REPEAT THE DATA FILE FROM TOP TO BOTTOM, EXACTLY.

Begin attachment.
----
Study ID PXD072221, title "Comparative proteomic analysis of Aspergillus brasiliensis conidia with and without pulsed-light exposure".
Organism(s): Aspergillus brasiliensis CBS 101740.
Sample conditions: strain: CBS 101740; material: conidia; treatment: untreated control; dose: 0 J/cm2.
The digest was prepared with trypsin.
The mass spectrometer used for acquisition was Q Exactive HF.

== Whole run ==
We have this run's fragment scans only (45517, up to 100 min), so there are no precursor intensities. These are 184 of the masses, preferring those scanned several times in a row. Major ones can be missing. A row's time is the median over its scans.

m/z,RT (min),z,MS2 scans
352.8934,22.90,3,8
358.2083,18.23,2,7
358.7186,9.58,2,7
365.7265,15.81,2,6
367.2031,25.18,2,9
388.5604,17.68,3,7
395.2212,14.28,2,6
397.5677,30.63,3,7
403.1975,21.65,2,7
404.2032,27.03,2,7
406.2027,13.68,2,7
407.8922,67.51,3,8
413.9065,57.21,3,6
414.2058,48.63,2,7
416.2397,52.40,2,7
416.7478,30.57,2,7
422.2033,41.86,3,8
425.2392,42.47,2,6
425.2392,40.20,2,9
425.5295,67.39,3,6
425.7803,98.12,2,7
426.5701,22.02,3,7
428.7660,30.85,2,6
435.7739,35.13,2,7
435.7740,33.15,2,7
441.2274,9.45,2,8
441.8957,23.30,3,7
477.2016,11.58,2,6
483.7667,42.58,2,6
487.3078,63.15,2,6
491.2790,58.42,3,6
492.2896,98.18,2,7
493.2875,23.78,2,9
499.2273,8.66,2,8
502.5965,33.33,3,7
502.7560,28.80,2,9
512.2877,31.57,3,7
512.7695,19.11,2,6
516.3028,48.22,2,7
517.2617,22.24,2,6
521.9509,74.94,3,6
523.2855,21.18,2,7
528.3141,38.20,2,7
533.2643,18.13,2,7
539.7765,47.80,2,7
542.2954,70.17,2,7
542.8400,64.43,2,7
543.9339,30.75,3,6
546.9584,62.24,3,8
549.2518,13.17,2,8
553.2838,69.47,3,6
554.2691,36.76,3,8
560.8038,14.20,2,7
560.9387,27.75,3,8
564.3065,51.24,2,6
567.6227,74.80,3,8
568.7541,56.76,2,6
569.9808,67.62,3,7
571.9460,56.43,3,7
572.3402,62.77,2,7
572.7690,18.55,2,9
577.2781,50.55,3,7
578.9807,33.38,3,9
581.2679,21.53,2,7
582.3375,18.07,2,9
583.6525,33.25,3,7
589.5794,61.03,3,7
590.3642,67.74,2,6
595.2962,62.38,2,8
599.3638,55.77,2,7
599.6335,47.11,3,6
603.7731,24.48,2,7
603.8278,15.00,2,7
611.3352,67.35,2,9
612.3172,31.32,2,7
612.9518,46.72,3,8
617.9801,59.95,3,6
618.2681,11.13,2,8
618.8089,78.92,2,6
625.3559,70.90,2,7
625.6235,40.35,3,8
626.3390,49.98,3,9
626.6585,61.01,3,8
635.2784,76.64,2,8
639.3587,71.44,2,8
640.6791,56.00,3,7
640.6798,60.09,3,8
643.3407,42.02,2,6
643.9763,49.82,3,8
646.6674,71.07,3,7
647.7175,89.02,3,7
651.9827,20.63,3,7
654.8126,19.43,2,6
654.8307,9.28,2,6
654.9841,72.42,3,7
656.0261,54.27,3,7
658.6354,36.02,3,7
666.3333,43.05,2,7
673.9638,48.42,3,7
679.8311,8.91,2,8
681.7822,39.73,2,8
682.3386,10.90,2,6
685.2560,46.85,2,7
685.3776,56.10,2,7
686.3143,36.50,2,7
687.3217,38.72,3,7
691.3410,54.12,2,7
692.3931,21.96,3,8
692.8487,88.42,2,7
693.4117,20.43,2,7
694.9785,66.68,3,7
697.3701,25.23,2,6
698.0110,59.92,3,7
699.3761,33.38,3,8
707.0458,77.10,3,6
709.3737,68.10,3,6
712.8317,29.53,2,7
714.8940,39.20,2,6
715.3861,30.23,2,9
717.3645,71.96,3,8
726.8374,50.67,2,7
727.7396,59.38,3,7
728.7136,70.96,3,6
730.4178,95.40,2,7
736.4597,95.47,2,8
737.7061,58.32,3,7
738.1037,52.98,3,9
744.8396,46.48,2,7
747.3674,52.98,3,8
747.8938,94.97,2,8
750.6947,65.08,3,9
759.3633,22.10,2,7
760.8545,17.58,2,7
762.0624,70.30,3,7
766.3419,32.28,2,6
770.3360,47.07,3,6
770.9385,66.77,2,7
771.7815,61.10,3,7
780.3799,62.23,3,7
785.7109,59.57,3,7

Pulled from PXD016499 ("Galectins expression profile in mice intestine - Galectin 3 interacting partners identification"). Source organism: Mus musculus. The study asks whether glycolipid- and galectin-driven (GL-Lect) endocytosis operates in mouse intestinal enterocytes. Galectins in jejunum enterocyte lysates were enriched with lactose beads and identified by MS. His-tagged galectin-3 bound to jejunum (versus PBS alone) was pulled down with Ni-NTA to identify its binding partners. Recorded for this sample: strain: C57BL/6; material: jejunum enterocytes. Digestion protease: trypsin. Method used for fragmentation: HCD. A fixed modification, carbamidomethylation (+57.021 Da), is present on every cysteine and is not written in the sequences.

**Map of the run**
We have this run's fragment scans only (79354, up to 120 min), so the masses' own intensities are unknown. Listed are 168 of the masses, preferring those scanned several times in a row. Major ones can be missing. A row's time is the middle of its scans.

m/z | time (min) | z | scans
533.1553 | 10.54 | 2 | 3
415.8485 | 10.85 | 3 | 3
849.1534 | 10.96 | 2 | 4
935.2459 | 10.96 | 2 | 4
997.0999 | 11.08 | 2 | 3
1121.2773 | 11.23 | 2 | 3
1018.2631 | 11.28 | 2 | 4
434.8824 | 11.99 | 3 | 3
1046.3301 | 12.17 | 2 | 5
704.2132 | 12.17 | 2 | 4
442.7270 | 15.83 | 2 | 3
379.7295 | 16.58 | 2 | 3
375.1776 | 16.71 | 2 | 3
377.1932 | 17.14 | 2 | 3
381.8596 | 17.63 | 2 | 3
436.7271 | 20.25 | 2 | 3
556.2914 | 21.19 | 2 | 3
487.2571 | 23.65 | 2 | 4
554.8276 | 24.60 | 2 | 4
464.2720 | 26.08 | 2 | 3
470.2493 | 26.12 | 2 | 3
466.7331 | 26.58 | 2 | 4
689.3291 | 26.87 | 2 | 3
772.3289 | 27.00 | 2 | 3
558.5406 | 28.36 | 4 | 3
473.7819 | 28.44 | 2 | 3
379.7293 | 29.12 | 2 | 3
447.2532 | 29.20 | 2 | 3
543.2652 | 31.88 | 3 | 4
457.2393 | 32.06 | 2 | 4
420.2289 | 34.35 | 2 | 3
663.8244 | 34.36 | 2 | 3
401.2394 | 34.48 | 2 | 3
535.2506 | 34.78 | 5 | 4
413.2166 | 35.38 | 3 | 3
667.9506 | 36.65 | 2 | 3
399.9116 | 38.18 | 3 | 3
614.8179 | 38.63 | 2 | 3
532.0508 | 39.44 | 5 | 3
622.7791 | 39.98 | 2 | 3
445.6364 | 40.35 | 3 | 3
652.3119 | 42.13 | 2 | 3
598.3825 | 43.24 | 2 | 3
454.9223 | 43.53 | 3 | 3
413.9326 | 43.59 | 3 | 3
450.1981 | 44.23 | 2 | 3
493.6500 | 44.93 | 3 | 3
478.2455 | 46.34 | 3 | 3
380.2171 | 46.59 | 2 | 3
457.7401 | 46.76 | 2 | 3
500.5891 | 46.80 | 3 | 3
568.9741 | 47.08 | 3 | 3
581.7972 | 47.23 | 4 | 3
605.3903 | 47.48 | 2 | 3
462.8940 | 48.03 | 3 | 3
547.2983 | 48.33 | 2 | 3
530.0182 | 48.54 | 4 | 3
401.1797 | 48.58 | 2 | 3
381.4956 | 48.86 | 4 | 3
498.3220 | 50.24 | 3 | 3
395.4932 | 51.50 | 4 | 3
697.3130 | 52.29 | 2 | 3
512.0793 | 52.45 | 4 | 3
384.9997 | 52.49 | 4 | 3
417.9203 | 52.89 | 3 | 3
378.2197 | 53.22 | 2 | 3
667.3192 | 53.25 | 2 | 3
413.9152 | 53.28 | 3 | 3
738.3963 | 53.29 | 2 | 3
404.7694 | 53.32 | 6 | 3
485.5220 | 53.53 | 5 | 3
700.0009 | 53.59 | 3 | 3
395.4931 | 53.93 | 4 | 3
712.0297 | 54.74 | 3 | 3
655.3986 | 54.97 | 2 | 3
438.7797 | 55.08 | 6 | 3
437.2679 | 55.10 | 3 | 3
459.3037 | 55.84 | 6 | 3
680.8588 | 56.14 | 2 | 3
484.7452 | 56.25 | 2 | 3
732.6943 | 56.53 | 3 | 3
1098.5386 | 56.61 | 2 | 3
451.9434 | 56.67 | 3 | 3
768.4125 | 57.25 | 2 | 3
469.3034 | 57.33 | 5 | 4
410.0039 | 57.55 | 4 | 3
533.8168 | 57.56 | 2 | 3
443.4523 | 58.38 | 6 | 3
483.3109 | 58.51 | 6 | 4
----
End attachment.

Study ID PXD072221, title "Comparative proteomic analysis of Aspergillus brasiliensis conidia with and without pulsed-light exposure".
Organism(s): Aspergillus brasiliensis CBS 101740.
Sample conditions: strain: CBS 101740; material: conidia; treatment: untreated control; dose: 0 J/cm2.
The digest was prepared with trypsin.
The mass spectrometer used for acquisition was Q Exactive HF.

== Whole run ==
We have this run's fragment scans only (45517, up to 100 min), so there are no precursor intensities. These are 184 of the masses, preferring those scanned several times in a row. Major ones can be missing. A row's time is the median over its scans.

m/z,RT (min),z,MS2 scans
352.8934,22.90,3,8
358.2083,18.23,2,7
358.7186,9.58,2,7
365.7265,15.81,2,6
367.2031,25.18,2,9
388.5604,17.68,3,7
395.2212,14.28,2,6
397.5677,30.63,3,7
403.1975,21.65,2,7
404.2032,27.03,2,7
406.2027,13.68,2,7
407.8922,67.51,3,8
413.9065,57.21,3,6
414.2058,48.63,2,7
416.2397,52.40,2,7
416.7478,30.57,2,7
422.2033,41.86,3,8
425.2392,42.47,2,6
425.2392,40.20,2,9
425.5295,67.39,3,6
425.7803,98.12,2,7
426.5701,22.02,3,7
428.7660,30.85,2,6
435.7739,35.13,2,7
435.7740,33.15,2,7
441.2274,9.45,2,8
441.8957,23.30,3,7
477.2016,11.58,2,6
483.7667,42.58,2,6
487.3078,63.15,2,6
491.2790,58.42,3,6
492.2896,98.18,2,7
493.2875,23.78,2,9
499.2273,8.66,2,8
502.5965,33.33,3,7
502.7560,28.80,2,9
512.2877,31.57,3,7
512.7695,19.11,2,6
516.3028,48.22,2,7
517.2617,22.24,2,6
521.9509,74.94,3,6
523.2855,21.18,2,7
528.3141,38.20,2,7
533.2643,18.13,2,7
539.7765,47.80,2,7
542.2954,70.17,2,7
542.8400,64.43,2,7
543.9339,30.75,3,6
546.9584,62.24,3,8
549.2518,13.17,2,8
553.2838,69.47,3,6
554.2691,36.76,3,8
560.8038,14.20,2,7
560.9387,27.75,3,8
564.3065,51.24,2,6
567.6227,74.80,3,8
568.7541,56.76,2,6
569.9808,67.62,3,7
571.9460,56.43,3,7
572.3402,62.77,2,7
572.7690,18.55,2,9
577.2781,50.55,3,7
578.9807,33.38,3,9
581.2679,21.53,2,7
582.3375,18.07,2,9
583.6525,33.25,3,7
589.5794,61.03,3,7
590.3642,67.74,2,6
595.2962,62.38,2,8
599.3638,55.77,2,7
599.6335,47.11,3,6
603.7731,24.48,2,7
603.8278,15.00,2,7
611.3352,67.35,2,9
612.3172,31.32,2,7
612.9518,46.72,3,8
617.9801,59.95,3,6
618.2681,11.13,2,8
618.8089,78.92,2,6
625.3559,70.90,2,7
625.6235,40.35,3,8
626.3390,49.98,3,9
626.6585,61.01,3,8
635.2784,76.64,2,8
639.3587,71.44,2,8
640.6791,56.00,3,7
640.6798,60.09,3,8
643.3407,42.02,2,6
643.9763,49.82,3,8
646.6674,71.07,3,7
647.7175,89.02,3,7
651.9827,20.63,3,7
654.8126,19.43,2,6
654.8307,9.28,2,6
654.9841,72.42,3,7
656.0261,54.27,3,7
658.6354,36.02,3,7
666.3333,43.05,2,7
673.9638,48.42,3,7
679.8311,8.91,2,8
681.7822,39.73,2,8
682.3386,10.90,2,6
685.2560,46.85,2,7
685.3776,56.10,2,7
686.3143,36.50,2,7
687.3217,38.72,3,7
691.3410,54.12,2,7
692.3931,21.96,3,8
692.8487,88.42,2,7
693.4117,20.43,2,7
694.9785,66.68,3,7
697.3701,25.23,2,6
698.0110,59.92,3,7
699.3761,33.38,3,8
707.0458,77.10,3,6
709.3737,68.10,3,6
712.8317,29.53,2,7
714.8940,39.20,2,6
715.3861,30.23,2,9
717.3645,71.96,3,8
726.8374,50.67,2,7
727.7396,59.38,3,7
728.7136,70.96,3,6
730.4178,95.40,2,7
736.4597,95.47,2,8
737.7061,58.32,3,7
738.1037,52.98,3,9
744.8396,46.48,2,7
747.3674,52.98,3,8
747.8938,94.97,2,8
750.6947,65.08,3,9
759.3633,22.10,2,7
760.8545,17.58,2,7
762.0624,70.30,3,7
766.3419,32.28,2,6
770.3360,47.07,3,6
770.9385,66.77,2,7
771.7815,61.10,3,7
780.3799,62.23,3,7
785.7109,59.57,3,7

Pulled from PXD016499 ("Galectins expression profile in mice intestine - Galectin 3 interacting partners identification"). Source organism: Mus musculus. The study asks whether glycolipid- and galectin-driven (GL-Lect) endocytosis operates in mouse intestinal enterocytes. Galectins in jejunum enterocyte lysates were enriched with lactose beads and identified by MS. His-tagged galectin-3 bound to jejunum (versus PBS alone) was pulled down with Ni-NTA to identify its binding partners. Recorded for this sample: strain: C57BL/6; material: jejunum enterocytes. Digestion protease: trypsin. Method used for fragmentation: HCD. A fixed modification, carbamidomethylation (+57.021 Da), is present on every cysteine and is not written in the sequences.

**Map of the run**
We have this run's fragment scans only (79354, up to 120 min), so the masses' own intensities are unknown. Listed are 168 of the masses, preferring those scanned several times in a row. Major ones can be missing. A row's time is the middle of its scans.

m/z | time (min) | z | scans
533.1553 | 10.54 | 2 | 3
415.8485 | 10.85 | 3 | 3
849.1534 | 10.96 | 2 | 4
935.2459 | 10.96 | 2 | 4
997.0999 | 11.08 | 2 | 3
1121.2773 | 11.23 | 2 | 3
1018.2631 | 11.28 | 2 | 4
434.8824 | 11.99 | 3 | 3
1046.3301 | 12.17 | 2 | 5
704.2132 | 12.17 | 2 | 4
442.7270 | 15.83 | 2 | 3
379.7295 | 16.58 | 2 | 3
375.1776 | 16.71 | 2 | 3
377.1932 | 17.14 | 2 | 3
381.8596 | 17.63 | 2 | 3
436.7271 | 20.25 | 2 | 3
556.2914 | 21.19 | 2 | 3
487.2571 | 23.65 | 2 | 4
554.8276 | 24.60 | 2 | 4
464.2720 | 26.08 | 2 | 3
470.2493 | 26.12 | 2 | 3
466.7331 | 26.58 | 2 | 4
689.3291 | 26.87 | 2 | 3
772.3289 | 27.00 | 2 | 3
558.5406 | 28.36 | 4 | 3
473.7819 | 28.44 | 2 | 3
379.7293 | 29.12 | 2 | 3
447.2532 | 29.20 | 2 | 3
543.2652 | 31.88 | 3 | 4
457.2393 | 32.06 | 2 | 4
420.2289 | 34.35 | 2 | 3
663.8244 | 34.36 | 2 | 3
401.2394 | 34.48 | 2 | 3
535.2506 | 34.78 | 5 | 4
413.2166 | 35.38 | 3 | 3
667.9506 | 36.65 | 2 | 3
399.9116 | 38.18 | 3 | 3
614.8179 | 38.63 | 2 | 3
532.0508 | 39.44 | 5 | 3
622.7791 | 39.98 | 2 | 3
445.6364 | 40.35 | 3 | 3
652.3119 | 42.13 | 2 | 3
598.3825 | 43.24 | 2 | 3
454.9223 | 43.53 | 3 | 3
413.9326 | 43.59 | 3 | 3
450.1981 | 44.23 | 2 | 3
493.6500 | 44.93 | 3 | 3
478.2455 | 46.34 | 3 | 3
380.2171 | 46.59 | 2 | 3
457.7401 | 46.76 | 2 | 3
500.5891 | 46.80 | 3 | 3
568.9741 | 47.08 | 3 | 3
581.7972 | 47.23 | 4 | 3
605.3903 | 47.48 | 2 | 3
462.8940 | 48.03 | 3 | 3
547.2983 | 48.33 | 2 | 3
530.0182 | 48.54 | 4 | 3
401.1797 | 48.58 | 2 | 3
381.4956 | 48.86 | 4 | 3
498.3220 | 50.24 | 3 | 3
395.4932 | 51.50 | 4 | 3
697.3130 | 52.29 | 2 | 3
512.0793 | 52.45 | 4 | 3
384.9997 | 52.49 | 4 | 3
417.9203 | 52.89 | 3 | 3
378.2197 | 53.22 | 2 | 3
667.3192 | 53.25 | 2 | 3
413.9152 | 53.28 | 3 | 3
738.3963 | 53.29 | 2 | 3
404.7694 | 53.32 | 6 | 3
485.5220 | 53.53 | 5 | 3
700.0009 | 53.59 | 3 | 3
395.4931 | 53.93 | 4 | 3
712.0297 | 54.74 | 3 | 3
655.3986 | 54.97 | 2 | 3
438.7797 | 55.08 | 6 | 3
437.2679 | 55.10 | 3 | 3
459.3037 | 55.84 | 6 | 3
680.8588 | 56.14 | 2 | 3
484.7452 | 56.25 | 2 | 3
732.6943 | 56.53 | 3 | 3
1098.5386 | 56.61 | 2 | 3
451.9434 | 56.67 | 3 | 3
768.4125 | 57.25 | 2 | 3
469.3034 | 57.33 | 5 | 4
410.0039 | 57.55 | 4 | 3
533.8168 | 57.56 | 2 | 3
443.4523 | 58.38 | 6 | 3
483.3109 | 58.51 | 6 | 4